Wednesday, July 9, 2014

What to Do With A Fly Rod when the Water Is Too High to Fly Fish

What to Do With A Fly Rod when the Water Is Too High to Fly Fish
Northern Wisconsin has been absolutely inundated with rain. Just lambasted, to the point that the waters I fish are at least 18" to two feet higher than they were at this time last year. High water always makes fly fishing very difficult. So what do you do when the water is too high to fish topwater bugs on a fly rod?

A beautiful three piece eight foot 3/4 weight Tycoon Tackle glass fly rod.

Well, you can always nymph and streamer fish, which I decided to do.

This is one gorgeous rod, that casts as good as it looks.

The problem with this kind of fishing at this time of year is the fact that there are literally clouds of baitfish -- perch and sunfish -- which clog the waters and make it nearly impossible to get a nymph or streamer down to where a nice bass or pike would see it. I despaired ever getting into bigger fish -- and I had a job. I was being tasked with testing a new Tycoon Tackle Co. fly rod.

D*** perch. Hate 'em! Even switched it up here to a vintage glass rod with no effect.

With options for fish running out, I turned to my brother in desperation. The new graphite fly rod manufactured by Tycoon Tackle is called the Martha Ann, named after the mother of Tycoon's owner Tim O'Brien. It's a beauty of a rod, that casts a fly line like a cannon, but I needed to get into some big fish to see how it handled. A fly rod that casts well but can't handle a fish is like a car that runs perfectly only in straight lines.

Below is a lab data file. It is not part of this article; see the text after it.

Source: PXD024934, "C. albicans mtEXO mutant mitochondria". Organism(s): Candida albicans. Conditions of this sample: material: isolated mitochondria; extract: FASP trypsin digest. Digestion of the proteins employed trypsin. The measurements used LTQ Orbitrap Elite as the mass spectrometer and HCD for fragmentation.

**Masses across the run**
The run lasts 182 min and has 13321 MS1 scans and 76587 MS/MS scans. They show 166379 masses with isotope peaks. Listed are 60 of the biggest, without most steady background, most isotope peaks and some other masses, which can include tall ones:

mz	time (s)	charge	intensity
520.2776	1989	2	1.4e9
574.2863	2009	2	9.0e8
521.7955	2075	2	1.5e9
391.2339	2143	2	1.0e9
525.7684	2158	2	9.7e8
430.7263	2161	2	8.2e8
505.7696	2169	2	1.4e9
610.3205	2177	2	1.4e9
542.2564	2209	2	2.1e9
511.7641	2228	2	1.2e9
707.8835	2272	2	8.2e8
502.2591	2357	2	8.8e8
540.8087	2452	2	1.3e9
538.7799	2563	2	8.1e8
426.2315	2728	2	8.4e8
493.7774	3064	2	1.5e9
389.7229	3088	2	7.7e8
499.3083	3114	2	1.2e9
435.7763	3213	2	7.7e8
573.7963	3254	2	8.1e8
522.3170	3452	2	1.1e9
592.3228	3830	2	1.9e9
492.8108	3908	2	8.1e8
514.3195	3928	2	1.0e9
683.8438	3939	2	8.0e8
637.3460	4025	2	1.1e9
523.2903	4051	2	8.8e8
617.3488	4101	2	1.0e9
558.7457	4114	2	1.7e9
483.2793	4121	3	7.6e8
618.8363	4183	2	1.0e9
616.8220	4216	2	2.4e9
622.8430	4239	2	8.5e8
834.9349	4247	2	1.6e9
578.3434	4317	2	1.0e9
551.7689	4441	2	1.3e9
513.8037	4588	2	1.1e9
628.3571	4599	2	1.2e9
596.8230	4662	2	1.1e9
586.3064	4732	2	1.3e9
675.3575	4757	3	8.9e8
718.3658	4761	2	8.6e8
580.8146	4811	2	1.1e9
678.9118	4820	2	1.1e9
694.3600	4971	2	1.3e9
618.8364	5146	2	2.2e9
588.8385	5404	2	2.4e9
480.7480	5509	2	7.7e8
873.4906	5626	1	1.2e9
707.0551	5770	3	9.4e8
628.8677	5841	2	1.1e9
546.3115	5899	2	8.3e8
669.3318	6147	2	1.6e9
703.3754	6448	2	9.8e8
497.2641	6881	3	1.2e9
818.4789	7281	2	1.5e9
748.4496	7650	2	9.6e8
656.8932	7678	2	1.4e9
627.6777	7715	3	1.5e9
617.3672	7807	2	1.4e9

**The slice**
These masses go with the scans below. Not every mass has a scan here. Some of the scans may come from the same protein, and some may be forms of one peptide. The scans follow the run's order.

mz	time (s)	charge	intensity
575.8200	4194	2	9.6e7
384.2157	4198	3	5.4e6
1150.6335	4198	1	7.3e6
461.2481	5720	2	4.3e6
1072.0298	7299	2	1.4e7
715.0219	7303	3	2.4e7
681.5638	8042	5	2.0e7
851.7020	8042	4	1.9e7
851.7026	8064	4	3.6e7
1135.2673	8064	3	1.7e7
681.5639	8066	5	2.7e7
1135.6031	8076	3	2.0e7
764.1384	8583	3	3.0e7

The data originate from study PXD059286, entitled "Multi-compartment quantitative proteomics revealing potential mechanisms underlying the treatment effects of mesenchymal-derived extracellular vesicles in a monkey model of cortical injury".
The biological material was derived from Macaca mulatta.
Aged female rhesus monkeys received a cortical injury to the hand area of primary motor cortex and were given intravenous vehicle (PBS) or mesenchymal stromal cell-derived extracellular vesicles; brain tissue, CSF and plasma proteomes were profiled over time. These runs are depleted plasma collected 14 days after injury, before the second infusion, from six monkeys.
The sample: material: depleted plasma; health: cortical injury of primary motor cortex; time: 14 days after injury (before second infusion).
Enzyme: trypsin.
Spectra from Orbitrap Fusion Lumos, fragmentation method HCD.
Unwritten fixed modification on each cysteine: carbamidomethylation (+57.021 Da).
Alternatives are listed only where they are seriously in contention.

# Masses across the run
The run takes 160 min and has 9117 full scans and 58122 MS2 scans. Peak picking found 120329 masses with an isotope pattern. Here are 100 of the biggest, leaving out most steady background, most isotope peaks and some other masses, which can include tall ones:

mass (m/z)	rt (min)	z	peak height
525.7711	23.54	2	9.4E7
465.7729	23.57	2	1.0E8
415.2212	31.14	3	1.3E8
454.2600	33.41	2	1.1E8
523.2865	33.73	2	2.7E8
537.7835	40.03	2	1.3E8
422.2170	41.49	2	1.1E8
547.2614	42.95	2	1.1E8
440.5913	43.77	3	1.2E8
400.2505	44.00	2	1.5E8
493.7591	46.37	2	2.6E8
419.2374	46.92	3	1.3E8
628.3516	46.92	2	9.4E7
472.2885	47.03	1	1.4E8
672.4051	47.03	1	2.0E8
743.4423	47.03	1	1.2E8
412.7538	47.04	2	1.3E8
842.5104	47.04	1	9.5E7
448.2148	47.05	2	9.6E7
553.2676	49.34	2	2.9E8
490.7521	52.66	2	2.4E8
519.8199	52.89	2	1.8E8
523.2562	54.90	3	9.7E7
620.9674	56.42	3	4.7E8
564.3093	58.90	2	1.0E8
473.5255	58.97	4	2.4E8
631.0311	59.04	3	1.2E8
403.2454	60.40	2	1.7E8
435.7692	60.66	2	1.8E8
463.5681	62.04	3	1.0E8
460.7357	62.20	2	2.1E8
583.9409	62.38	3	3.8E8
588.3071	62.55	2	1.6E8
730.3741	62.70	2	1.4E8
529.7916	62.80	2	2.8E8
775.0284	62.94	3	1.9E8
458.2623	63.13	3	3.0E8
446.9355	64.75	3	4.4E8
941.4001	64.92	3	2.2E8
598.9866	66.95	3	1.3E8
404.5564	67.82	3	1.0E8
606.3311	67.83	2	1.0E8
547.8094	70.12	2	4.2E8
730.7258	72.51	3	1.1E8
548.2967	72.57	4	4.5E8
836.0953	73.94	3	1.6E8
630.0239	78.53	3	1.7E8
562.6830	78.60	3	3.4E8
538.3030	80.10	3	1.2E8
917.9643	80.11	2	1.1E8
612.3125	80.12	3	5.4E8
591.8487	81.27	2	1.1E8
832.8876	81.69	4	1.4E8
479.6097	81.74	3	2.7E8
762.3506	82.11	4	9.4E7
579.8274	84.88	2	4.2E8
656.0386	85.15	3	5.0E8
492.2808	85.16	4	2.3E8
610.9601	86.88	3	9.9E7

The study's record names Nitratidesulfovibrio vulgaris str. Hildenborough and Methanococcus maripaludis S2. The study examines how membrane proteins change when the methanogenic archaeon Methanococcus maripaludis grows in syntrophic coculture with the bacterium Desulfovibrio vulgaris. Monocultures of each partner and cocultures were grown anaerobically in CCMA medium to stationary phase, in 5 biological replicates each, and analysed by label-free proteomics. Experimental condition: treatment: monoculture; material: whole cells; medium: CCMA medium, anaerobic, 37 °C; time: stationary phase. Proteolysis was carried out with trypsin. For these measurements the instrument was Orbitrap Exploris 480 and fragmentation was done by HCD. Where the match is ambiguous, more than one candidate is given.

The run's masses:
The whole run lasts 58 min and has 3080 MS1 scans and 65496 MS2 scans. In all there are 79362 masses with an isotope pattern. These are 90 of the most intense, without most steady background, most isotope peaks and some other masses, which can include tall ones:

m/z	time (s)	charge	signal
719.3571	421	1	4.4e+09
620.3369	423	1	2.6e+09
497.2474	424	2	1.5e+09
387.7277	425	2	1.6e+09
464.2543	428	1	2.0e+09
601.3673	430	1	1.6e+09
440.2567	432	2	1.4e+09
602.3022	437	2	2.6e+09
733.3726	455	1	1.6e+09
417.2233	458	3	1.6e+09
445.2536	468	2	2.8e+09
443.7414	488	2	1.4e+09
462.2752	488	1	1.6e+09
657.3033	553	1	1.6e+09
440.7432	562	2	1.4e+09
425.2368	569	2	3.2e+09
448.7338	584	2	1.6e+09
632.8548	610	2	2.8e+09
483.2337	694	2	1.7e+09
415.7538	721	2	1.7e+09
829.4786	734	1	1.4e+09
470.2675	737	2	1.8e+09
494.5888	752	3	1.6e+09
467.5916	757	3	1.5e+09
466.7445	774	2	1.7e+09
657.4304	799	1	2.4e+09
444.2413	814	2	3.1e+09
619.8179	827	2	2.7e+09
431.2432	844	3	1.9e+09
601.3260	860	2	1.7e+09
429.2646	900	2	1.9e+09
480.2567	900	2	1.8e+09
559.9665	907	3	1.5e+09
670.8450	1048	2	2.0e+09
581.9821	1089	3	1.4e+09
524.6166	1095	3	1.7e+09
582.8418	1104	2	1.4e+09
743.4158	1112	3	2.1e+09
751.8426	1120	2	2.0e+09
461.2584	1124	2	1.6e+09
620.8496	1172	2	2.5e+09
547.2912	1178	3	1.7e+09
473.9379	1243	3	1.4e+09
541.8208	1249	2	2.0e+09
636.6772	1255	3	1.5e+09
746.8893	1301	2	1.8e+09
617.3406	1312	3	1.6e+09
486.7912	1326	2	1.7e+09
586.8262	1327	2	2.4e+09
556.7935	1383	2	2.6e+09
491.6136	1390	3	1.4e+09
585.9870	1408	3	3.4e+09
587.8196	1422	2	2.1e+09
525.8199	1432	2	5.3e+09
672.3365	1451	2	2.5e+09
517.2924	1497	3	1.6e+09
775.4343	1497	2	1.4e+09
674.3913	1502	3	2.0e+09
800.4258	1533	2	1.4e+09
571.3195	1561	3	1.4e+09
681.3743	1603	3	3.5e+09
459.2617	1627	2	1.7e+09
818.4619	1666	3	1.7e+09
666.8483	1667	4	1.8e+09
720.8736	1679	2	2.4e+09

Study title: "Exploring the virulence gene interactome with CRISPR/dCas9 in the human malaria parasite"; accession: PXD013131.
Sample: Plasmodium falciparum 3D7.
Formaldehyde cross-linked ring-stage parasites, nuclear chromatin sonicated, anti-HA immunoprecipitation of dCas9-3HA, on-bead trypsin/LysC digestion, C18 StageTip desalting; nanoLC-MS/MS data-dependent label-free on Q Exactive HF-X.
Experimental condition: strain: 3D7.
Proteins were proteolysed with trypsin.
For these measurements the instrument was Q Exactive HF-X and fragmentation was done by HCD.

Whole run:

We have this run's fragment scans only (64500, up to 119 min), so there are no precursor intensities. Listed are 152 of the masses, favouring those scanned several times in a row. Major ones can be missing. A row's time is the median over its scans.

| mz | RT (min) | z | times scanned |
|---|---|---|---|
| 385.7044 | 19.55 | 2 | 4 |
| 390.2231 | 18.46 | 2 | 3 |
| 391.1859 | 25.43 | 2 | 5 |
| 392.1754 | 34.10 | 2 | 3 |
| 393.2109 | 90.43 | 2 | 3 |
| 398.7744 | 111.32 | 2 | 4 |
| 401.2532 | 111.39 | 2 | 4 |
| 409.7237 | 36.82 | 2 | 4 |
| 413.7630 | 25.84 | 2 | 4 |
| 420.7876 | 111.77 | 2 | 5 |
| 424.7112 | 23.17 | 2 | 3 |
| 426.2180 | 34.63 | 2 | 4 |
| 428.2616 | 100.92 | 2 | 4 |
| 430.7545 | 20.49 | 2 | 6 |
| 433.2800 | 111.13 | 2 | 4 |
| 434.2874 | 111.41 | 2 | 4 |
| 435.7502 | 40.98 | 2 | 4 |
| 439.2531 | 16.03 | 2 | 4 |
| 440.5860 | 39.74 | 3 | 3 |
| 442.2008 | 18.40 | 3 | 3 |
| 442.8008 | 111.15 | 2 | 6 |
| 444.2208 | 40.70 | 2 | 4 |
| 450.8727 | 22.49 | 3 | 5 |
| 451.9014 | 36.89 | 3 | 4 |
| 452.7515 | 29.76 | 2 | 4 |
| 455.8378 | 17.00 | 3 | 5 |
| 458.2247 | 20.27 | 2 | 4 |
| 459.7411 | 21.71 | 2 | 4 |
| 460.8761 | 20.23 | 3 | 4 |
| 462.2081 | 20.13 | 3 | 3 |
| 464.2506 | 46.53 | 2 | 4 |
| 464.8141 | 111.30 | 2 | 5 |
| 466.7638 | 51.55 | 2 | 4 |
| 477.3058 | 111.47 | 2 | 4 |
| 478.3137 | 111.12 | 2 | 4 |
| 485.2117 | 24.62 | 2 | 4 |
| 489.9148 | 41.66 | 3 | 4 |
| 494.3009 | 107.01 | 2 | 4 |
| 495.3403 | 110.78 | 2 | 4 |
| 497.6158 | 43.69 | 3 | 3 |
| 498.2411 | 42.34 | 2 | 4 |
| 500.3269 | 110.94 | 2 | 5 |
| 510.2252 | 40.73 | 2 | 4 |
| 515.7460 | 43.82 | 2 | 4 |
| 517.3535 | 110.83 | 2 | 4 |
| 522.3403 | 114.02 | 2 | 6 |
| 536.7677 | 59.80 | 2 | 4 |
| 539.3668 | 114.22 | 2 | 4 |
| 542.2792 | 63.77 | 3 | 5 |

By the way, the rod is also a fund raising rod for Casting for Recovery. Pretty classy move by Tim and the Tycoon folks.

Enter my brother. He's always loved fly rods, and his particular skill is attaching ultralight spinning reels to them and fishing deep water for big walleye and pike. So in order to test the backbone, I turned it over to him, and he put on a reel and tied on a huge Husky Jerk. Within minutes he was into a 17" walleye. The rod performed like a champ.

Soon we were into bigger fish. Again a rod designed for trout was absolutely crushing big walleyes, the biggest of which (pictured below) came in at 24". It even got an eight pound pike that threw the hooks a few feet from the boat. It's a honey of a rod and strong to boot.

So I proclaim this amazing rod a success. If it can handle a big northern or walleyed pike in open water, what do you think it can do for a trout in a middling sized stream?

-- Dr. Todd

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